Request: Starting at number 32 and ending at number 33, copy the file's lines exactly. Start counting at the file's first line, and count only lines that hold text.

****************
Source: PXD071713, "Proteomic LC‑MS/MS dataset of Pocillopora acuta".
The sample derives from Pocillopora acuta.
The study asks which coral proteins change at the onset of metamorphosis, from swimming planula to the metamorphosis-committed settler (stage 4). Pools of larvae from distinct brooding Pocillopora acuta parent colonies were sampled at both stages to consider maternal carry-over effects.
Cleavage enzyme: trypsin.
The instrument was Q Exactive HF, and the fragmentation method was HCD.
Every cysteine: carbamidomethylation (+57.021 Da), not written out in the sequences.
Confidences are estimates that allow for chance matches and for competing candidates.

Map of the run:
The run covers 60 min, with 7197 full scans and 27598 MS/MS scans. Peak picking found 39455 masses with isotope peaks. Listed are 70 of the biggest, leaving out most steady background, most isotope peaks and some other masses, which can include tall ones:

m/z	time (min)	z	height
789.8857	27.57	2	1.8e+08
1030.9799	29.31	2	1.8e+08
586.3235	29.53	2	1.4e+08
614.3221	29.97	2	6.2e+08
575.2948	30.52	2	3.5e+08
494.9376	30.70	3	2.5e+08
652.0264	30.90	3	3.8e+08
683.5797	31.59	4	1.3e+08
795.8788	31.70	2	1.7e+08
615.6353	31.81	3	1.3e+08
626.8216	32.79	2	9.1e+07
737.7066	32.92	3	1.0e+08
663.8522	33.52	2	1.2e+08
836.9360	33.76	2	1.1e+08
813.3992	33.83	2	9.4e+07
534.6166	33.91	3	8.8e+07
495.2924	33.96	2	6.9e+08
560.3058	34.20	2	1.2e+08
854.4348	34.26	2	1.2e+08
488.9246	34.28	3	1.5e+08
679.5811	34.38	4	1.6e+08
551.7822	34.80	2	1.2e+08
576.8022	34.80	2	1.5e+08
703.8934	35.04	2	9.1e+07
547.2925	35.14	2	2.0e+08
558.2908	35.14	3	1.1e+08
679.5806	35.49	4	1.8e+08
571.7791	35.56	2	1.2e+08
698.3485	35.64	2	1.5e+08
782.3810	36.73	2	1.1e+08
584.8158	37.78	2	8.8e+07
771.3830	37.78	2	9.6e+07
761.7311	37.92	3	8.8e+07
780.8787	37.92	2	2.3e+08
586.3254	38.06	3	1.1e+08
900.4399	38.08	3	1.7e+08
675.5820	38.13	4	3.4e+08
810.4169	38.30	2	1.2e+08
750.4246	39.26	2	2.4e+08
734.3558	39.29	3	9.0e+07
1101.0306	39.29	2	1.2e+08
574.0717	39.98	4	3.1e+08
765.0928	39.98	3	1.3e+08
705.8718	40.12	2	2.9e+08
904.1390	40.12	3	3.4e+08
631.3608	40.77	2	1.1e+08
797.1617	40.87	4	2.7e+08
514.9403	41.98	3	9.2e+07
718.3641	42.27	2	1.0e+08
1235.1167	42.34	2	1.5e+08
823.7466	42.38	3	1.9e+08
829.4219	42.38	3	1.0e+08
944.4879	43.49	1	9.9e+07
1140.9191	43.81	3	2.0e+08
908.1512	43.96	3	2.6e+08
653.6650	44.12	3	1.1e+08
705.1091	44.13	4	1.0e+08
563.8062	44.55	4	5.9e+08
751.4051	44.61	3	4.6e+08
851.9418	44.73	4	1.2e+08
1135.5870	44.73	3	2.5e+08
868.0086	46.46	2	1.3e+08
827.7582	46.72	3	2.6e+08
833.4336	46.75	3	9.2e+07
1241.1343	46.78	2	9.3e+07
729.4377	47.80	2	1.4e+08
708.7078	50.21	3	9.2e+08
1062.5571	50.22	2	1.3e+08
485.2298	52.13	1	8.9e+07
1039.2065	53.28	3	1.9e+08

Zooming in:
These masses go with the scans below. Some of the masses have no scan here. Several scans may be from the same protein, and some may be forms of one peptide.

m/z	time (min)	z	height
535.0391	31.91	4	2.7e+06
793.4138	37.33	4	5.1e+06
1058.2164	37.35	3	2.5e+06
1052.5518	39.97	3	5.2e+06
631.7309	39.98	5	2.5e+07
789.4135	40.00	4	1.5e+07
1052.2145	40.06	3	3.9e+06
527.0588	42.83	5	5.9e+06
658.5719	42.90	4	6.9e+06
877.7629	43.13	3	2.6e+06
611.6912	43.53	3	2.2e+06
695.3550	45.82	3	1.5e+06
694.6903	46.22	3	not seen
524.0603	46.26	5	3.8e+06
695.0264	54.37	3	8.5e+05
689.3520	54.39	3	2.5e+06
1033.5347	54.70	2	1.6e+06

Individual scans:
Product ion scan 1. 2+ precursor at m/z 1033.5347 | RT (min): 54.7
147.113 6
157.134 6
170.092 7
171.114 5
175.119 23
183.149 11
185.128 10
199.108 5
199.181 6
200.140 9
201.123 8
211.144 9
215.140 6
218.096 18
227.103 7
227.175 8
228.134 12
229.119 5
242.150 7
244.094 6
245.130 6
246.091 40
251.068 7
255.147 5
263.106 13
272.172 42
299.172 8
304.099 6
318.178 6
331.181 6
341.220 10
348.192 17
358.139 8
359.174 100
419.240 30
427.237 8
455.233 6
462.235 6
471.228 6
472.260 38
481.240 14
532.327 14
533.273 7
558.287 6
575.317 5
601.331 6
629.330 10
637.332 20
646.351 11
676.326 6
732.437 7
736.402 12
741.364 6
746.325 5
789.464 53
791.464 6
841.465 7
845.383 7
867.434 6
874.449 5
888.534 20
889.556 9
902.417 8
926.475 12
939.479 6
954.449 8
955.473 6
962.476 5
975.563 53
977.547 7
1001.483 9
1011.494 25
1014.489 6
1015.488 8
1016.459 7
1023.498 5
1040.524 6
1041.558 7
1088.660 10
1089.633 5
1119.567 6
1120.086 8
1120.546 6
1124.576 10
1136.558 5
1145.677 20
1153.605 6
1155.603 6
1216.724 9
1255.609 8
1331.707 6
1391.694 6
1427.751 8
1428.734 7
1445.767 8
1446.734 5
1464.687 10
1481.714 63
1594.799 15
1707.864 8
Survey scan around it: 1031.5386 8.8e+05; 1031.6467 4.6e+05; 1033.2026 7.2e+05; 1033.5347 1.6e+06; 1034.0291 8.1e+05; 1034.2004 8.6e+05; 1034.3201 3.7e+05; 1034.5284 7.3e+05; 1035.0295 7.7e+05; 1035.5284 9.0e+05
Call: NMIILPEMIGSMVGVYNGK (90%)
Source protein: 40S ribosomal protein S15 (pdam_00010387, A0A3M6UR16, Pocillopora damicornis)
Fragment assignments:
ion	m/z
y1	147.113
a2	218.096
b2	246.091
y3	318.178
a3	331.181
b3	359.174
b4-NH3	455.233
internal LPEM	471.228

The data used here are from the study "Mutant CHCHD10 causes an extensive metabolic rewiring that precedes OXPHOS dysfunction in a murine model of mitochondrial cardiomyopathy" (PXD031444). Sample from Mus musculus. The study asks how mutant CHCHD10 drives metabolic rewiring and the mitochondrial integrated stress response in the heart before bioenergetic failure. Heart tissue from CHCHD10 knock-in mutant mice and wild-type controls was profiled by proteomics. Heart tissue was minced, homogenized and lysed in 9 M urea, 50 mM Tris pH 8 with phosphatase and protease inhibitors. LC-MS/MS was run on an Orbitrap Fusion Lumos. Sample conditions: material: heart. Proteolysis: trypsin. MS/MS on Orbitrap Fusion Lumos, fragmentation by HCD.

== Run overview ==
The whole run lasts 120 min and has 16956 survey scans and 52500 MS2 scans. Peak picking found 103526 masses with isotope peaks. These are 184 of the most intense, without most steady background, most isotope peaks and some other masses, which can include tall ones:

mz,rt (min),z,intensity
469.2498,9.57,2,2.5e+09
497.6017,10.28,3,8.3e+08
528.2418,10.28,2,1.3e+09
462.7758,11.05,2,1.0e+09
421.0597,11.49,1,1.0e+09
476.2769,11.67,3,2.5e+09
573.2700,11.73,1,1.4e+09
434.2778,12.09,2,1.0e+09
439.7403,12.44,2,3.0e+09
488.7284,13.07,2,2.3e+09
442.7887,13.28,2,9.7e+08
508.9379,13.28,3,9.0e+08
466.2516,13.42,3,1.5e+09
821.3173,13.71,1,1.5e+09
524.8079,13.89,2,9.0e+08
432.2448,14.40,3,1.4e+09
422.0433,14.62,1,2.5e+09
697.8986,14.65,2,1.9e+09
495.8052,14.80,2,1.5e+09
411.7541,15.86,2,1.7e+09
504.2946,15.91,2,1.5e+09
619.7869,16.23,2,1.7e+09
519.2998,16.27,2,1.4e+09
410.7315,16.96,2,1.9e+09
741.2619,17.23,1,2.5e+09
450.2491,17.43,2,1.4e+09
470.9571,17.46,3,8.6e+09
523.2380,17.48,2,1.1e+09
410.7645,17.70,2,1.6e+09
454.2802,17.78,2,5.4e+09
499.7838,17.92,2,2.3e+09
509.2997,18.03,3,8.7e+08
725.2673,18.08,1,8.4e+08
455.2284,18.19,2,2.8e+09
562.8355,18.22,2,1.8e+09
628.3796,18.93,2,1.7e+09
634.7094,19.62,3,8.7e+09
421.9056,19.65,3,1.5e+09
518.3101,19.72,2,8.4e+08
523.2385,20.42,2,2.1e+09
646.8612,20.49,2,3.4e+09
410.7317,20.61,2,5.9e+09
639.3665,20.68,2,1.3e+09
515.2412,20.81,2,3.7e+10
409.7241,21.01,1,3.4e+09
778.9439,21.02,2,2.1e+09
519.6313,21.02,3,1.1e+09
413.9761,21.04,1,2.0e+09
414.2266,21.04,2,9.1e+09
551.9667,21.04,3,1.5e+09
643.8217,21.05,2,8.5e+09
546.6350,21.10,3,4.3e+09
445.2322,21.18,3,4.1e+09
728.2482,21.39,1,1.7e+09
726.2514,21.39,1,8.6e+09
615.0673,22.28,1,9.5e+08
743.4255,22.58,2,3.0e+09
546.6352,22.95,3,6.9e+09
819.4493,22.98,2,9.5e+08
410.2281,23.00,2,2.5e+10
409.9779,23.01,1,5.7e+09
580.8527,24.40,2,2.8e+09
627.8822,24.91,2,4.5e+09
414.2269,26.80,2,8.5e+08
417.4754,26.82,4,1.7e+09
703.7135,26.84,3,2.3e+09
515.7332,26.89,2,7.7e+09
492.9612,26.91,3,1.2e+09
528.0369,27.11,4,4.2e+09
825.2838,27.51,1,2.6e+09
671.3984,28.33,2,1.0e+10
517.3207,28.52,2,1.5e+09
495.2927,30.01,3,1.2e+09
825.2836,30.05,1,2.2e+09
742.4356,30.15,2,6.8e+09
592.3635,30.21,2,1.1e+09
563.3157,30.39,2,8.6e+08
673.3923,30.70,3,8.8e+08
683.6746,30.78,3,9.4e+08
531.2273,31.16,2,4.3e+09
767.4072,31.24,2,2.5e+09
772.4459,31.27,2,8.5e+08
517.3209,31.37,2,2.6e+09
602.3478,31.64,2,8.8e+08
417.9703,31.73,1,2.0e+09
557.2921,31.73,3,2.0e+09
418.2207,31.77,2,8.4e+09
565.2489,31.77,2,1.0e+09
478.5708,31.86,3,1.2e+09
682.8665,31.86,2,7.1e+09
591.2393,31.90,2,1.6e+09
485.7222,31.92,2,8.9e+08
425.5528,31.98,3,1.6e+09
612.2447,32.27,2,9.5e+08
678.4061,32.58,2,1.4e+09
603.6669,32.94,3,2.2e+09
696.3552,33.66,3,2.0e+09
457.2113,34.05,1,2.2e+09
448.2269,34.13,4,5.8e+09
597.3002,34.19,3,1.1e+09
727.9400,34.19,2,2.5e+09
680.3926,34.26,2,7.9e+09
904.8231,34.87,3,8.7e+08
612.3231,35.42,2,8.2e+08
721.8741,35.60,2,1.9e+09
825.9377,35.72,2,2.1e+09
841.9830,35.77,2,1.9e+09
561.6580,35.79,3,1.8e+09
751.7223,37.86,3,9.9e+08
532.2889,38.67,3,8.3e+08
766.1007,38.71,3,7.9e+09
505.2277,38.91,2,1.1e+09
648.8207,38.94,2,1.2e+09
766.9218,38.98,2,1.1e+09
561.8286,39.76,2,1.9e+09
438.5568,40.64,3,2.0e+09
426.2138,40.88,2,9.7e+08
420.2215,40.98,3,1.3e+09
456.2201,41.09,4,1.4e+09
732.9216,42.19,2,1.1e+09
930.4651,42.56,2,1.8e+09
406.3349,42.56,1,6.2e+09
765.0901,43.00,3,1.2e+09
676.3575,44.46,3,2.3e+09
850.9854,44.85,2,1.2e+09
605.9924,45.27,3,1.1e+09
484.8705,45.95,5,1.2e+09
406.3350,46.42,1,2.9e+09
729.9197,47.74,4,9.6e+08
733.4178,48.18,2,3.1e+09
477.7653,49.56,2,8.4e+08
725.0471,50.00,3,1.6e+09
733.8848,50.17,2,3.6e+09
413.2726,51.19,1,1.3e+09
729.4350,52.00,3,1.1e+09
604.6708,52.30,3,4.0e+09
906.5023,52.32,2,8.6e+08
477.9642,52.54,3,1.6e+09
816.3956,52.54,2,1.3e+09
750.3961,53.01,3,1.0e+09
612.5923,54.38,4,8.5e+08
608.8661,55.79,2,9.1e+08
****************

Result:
551.7822	34.80	2	1.2e+08
576.8022	34.80	2	1.5e+08